Skin infection: Impetigo is a superficial skin infection with typically either staph or strep bacteria. It is most common near the nose or mouth, infecting areas with skin irritation. It can be treated usually by topical antibiotic creams, and it can be contagious.
Created for people with ongoing healthcare needs but benefits everyone.
Dr. Stephen Hefler
Specializes in Pediatrics
Bacterial skin infec: Normally, the skin is a barrier to infection and on top of the skin are many bacteria, including staph and strep germs. When the skin gets "broken", these germs get underneath and cause impetigo. Strep impetigo is usually an area covered by a honey-colored crust whereas staph impetigo is usually a blister filled with pus.
Created for people with ongoing healthcare needs but benefits everyone.
Dr. Sharon Gilliland
Pediatrics 37 years experience
Skin infection: Impetigo is a skin infection caused by streptococcus. It is contagious and can spread on the same person to other parts of the body, especially parts that touch the infected spot. It is typically round and crusty with a honey-colored crust and can look like a cigarette burn. It is treated with antibiotics, either topically or by mouth if there are multiple spots.
Created for people with ongoing healthcare needs but benefits everyone.
Dr. Robert Kwok
Pediatrics 34 years experience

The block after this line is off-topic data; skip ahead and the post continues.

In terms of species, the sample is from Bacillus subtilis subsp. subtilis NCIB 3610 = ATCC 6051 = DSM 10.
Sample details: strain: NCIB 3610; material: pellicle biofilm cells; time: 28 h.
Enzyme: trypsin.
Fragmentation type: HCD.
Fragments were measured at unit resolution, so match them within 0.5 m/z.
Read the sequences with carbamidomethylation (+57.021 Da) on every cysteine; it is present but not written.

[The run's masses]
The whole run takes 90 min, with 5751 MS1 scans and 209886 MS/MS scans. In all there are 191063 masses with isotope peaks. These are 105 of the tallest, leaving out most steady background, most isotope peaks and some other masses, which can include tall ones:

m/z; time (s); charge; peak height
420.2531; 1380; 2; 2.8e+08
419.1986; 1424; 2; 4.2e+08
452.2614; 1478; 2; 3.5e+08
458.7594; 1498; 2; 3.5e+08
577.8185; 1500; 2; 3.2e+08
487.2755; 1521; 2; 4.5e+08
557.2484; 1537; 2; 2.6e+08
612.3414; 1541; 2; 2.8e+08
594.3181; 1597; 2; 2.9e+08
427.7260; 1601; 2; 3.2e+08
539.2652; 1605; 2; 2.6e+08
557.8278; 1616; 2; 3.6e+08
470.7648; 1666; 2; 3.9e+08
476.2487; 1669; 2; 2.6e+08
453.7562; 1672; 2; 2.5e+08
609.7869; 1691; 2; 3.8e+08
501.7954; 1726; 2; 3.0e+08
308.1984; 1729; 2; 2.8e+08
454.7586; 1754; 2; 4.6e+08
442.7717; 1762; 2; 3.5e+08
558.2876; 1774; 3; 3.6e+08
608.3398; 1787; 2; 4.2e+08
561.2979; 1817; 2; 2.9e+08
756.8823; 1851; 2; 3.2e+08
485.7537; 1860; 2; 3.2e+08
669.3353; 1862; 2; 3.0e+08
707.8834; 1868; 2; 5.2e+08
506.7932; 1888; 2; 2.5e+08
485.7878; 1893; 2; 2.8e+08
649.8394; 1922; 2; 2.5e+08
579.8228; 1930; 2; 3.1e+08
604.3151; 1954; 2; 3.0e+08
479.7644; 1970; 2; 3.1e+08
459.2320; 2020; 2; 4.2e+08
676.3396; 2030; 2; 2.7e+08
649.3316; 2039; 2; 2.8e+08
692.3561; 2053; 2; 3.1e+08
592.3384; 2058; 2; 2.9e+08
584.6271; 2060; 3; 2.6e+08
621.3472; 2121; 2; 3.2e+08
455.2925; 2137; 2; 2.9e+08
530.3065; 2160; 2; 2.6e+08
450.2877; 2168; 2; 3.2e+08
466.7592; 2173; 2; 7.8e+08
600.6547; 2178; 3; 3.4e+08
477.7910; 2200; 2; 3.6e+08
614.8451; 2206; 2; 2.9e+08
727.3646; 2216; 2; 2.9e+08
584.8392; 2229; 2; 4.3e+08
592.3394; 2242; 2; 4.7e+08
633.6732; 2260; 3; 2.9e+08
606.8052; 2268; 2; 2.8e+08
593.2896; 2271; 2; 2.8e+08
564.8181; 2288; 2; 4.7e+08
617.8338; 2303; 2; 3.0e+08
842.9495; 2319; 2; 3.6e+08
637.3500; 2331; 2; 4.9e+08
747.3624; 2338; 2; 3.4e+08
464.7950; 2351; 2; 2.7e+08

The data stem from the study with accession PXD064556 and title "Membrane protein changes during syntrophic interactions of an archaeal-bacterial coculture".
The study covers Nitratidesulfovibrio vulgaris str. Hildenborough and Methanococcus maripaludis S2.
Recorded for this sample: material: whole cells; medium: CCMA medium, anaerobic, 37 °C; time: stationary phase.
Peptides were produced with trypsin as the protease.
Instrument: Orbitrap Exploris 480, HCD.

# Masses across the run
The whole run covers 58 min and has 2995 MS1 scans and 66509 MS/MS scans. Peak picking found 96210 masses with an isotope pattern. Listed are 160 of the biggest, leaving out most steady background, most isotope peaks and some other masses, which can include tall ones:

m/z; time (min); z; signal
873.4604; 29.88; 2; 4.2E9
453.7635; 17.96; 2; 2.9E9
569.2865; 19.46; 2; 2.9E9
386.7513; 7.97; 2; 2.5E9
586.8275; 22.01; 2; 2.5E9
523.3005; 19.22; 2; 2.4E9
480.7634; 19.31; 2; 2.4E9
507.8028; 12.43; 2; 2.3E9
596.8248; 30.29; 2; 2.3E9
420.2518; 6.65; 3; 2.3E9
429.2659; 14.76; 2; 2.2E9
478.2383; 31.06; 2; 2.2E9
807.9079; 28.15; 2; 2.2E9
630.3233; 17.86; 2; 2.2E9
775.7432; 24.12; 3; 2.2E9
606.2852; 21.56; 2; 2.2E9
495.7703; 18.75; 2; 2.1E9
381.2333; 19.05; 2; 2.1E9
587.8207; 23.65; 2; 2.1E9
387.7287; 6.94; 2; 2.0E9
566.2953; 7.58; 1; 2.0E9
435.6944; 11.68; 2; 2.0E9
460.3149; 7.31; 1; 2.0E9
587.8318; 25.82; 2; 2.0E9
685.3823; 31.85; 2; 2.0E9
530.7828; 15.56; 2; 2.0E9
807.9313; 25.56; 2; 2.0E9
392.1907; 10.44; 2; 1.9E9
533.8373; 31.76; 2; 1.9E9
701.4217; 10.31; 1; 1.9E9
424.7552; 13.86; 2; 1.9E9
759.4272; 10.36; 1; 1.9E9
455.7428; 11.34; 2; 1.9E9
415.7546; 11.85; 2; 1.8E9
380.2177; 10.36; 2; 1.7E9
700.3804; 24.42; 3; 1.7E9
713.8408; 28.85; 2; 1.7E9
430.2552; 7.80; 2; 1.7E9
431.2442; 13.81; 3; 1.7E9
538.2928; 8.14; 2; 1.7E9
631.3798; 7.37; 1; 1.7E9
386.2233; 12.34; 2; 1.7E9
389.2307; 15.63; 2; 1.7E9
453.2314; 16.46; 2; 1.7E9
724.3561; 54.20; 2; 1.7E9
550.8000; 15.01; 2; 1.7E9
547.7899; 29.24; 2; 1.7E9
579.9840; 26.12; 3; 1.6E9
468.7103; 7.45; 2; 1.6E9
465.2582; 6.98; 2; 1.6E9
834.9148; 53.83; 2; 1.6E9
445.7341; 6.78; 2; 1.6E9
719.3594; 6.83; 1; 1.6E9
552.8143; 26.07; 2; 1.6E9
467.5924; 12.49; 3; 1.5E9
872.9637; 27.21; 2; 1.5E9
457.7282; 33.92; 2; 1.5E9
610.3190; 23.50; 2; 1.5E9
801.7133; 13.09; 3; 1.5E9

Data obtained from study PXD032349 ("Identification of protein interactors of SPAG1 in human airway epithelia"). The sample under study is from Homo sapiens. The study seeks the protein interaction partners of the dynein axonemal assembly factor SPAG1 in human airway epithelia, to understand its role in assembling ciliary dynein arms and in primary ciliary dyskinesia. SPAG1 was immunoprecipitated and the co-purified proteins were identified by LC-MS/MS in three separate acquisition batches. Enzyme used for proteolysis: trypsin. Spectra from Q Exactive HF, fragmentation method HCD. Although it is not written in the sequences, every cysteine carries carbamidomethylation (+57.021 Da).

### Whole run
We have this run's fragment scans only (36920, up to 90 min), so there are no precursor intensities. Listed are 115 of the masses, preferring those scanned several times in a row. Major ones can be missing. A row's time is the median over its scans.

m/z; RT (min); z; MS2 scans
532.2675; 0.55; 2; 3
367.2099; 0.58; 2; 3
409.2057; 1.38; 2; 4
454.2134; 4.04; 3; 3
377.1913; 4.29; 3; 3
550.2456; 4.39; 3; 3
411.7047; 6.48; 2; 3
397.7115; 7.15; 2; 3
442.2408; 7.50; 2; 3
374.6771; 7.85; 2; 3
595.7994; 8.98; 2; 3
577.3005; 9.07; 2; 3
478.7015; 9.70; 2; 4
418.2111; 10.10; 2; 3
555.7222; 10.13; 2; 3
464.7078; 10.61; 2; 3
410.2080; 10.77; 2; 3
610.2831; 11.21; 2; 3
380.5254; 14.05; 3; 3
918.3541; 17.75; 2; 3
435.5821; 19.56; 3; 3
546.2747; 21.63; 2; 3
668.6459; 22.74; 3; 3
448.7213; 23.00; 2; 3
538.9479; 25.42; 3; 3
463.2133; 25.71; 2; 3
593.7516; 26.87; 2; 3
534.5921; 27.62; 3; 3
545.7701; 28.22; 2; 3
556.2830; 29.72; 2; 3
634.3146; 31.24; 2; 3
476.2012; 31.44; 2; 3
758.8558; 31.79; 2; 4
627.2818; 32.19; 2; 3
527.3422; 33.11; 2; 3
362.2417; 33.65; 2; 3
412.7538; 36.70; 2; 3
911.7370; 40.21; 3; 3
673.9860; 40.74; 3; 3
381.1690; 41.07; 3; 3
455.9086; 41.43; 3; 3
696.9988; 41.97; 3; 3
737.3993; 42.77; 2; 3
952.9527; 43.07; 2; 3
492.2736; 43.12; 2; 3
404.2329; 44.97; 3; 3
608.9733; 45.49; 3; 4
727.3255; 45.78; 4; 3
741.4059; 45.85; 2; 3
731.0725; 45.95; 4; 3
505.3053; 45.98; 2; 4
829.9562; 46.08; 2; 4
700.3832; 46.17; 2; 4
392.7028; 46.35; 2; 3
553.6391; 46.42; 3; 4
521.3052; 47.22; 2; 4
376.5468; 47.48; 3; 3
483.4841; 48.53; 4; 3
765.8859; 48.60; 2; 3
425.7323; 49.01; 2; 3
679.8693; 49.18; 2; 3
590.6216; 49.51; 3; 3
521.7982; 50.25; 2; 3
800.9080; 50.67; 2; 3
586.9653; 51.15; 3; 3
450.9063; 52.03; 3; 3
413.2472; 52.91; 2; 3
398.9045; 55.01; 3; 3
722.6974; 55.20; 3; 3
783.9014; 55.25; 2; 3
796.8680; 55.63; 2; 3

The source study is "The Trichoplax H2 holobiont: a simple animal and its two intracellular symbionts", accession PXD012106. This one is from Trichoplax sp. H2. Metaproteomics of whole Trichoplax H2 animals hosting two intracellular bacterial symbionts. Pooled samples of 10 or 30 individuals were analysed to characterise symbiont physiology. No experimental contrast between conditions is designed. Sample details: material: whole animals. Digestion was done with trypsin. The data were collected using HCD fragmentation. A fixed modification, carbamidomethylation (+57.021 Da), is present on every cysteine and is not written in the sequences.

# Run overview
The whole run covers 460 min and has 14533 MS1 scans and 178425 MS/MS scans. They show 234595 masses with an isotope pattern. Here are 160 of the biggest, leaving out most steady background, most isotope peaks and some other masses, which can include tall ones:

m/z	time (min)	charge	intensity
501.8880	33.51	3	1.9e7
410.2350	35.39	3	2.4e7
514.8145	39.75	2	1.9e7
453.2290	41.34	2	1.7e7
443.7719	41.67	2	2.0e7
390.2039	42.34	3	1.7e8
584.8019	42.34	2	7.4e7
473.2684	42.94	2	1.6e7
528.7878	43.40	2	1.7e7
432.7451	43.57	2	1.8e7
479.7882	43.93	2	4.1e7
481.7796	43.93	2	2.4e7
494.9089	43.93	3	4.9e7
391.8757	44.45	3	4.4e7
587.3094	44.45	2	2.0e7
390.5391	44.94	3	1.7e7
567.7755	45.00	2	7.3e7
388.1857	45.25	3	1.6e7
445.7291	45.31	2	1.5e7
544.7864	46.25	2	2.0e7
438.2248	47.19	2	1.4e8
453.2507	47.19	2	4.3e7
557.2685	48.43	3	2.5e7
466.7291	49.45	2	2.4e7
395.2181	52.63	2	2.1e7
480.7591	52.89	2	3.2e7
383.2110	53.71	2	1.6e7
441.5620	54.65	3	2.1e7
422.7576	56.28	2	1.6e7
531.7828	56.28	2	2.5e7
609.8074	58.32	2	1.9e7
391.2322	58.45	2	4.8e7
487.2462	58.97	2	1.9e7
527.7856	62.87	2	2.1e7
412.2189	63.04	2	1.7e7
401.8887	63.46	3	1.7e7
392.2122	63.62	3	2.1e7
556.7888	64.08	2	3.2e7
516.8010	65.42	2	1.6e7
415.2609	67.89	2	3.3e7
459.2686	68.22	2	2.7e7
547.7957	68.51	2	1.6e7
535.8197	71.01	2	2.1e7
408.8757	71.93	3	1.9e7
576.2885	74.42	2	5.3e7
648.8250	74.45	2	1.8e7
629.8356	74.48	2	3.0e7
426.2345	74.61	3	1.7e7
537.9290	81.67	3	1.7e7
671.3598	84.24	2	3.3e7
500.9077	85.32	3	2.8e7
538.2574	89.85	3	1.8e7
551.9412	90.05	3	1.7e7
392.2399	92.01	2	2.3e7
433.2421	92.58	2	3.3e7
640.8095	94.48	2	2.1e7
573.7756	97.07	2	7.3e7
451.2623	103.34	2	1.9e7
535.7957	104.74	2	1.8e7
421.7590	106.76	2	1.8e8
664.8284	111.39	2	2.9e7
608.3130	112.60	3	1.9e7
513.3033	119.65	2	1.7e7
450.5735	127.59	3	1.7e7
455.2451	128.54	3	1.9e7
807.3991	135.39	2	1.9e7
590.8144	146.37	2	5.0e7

A skin infection: Impetigo is a skin infection caused by bacteria. There is usually yellowish crusty material on the rash. Impetigo can spread from person to person, and should be evaluated and treated by a doctor.
Created for people with ongoing healthcare needs but benefits everyone.
Dr. Jason Perkel
Pediatrics 26 years experience
A skin infection: Impetigo is a usually benign, localized skin infection that is treated with either an antibiotic ointment or an oral antibiotic. It has a "honey crusted" appearance.
Created for people with ongoing healthcare needs but benefits everyone.

Similar questions

A 22-year-old member asked:

What causes impetigo?

2 doctor answers4 doctors weighed in
Dr. Richard Mizuguchi
A Verified Doctoranswered
27 years experience
A skin infection: Impetigo is a bacterial skin infection. It is usually caused by either streptococcal and/or staphylococcal bacteria. It can be treated with an oral antibiotic or a topical antibiotic like muciporcin.
Created for people with ongoing healthcare needs but benefits everyone.
A 32-year-old member asked:

Can impetigo be cured?

2 doctor answers5 doctors weighed in
Dr. Anthony LaBarbera
Dr. Anthony LaBarberaanswered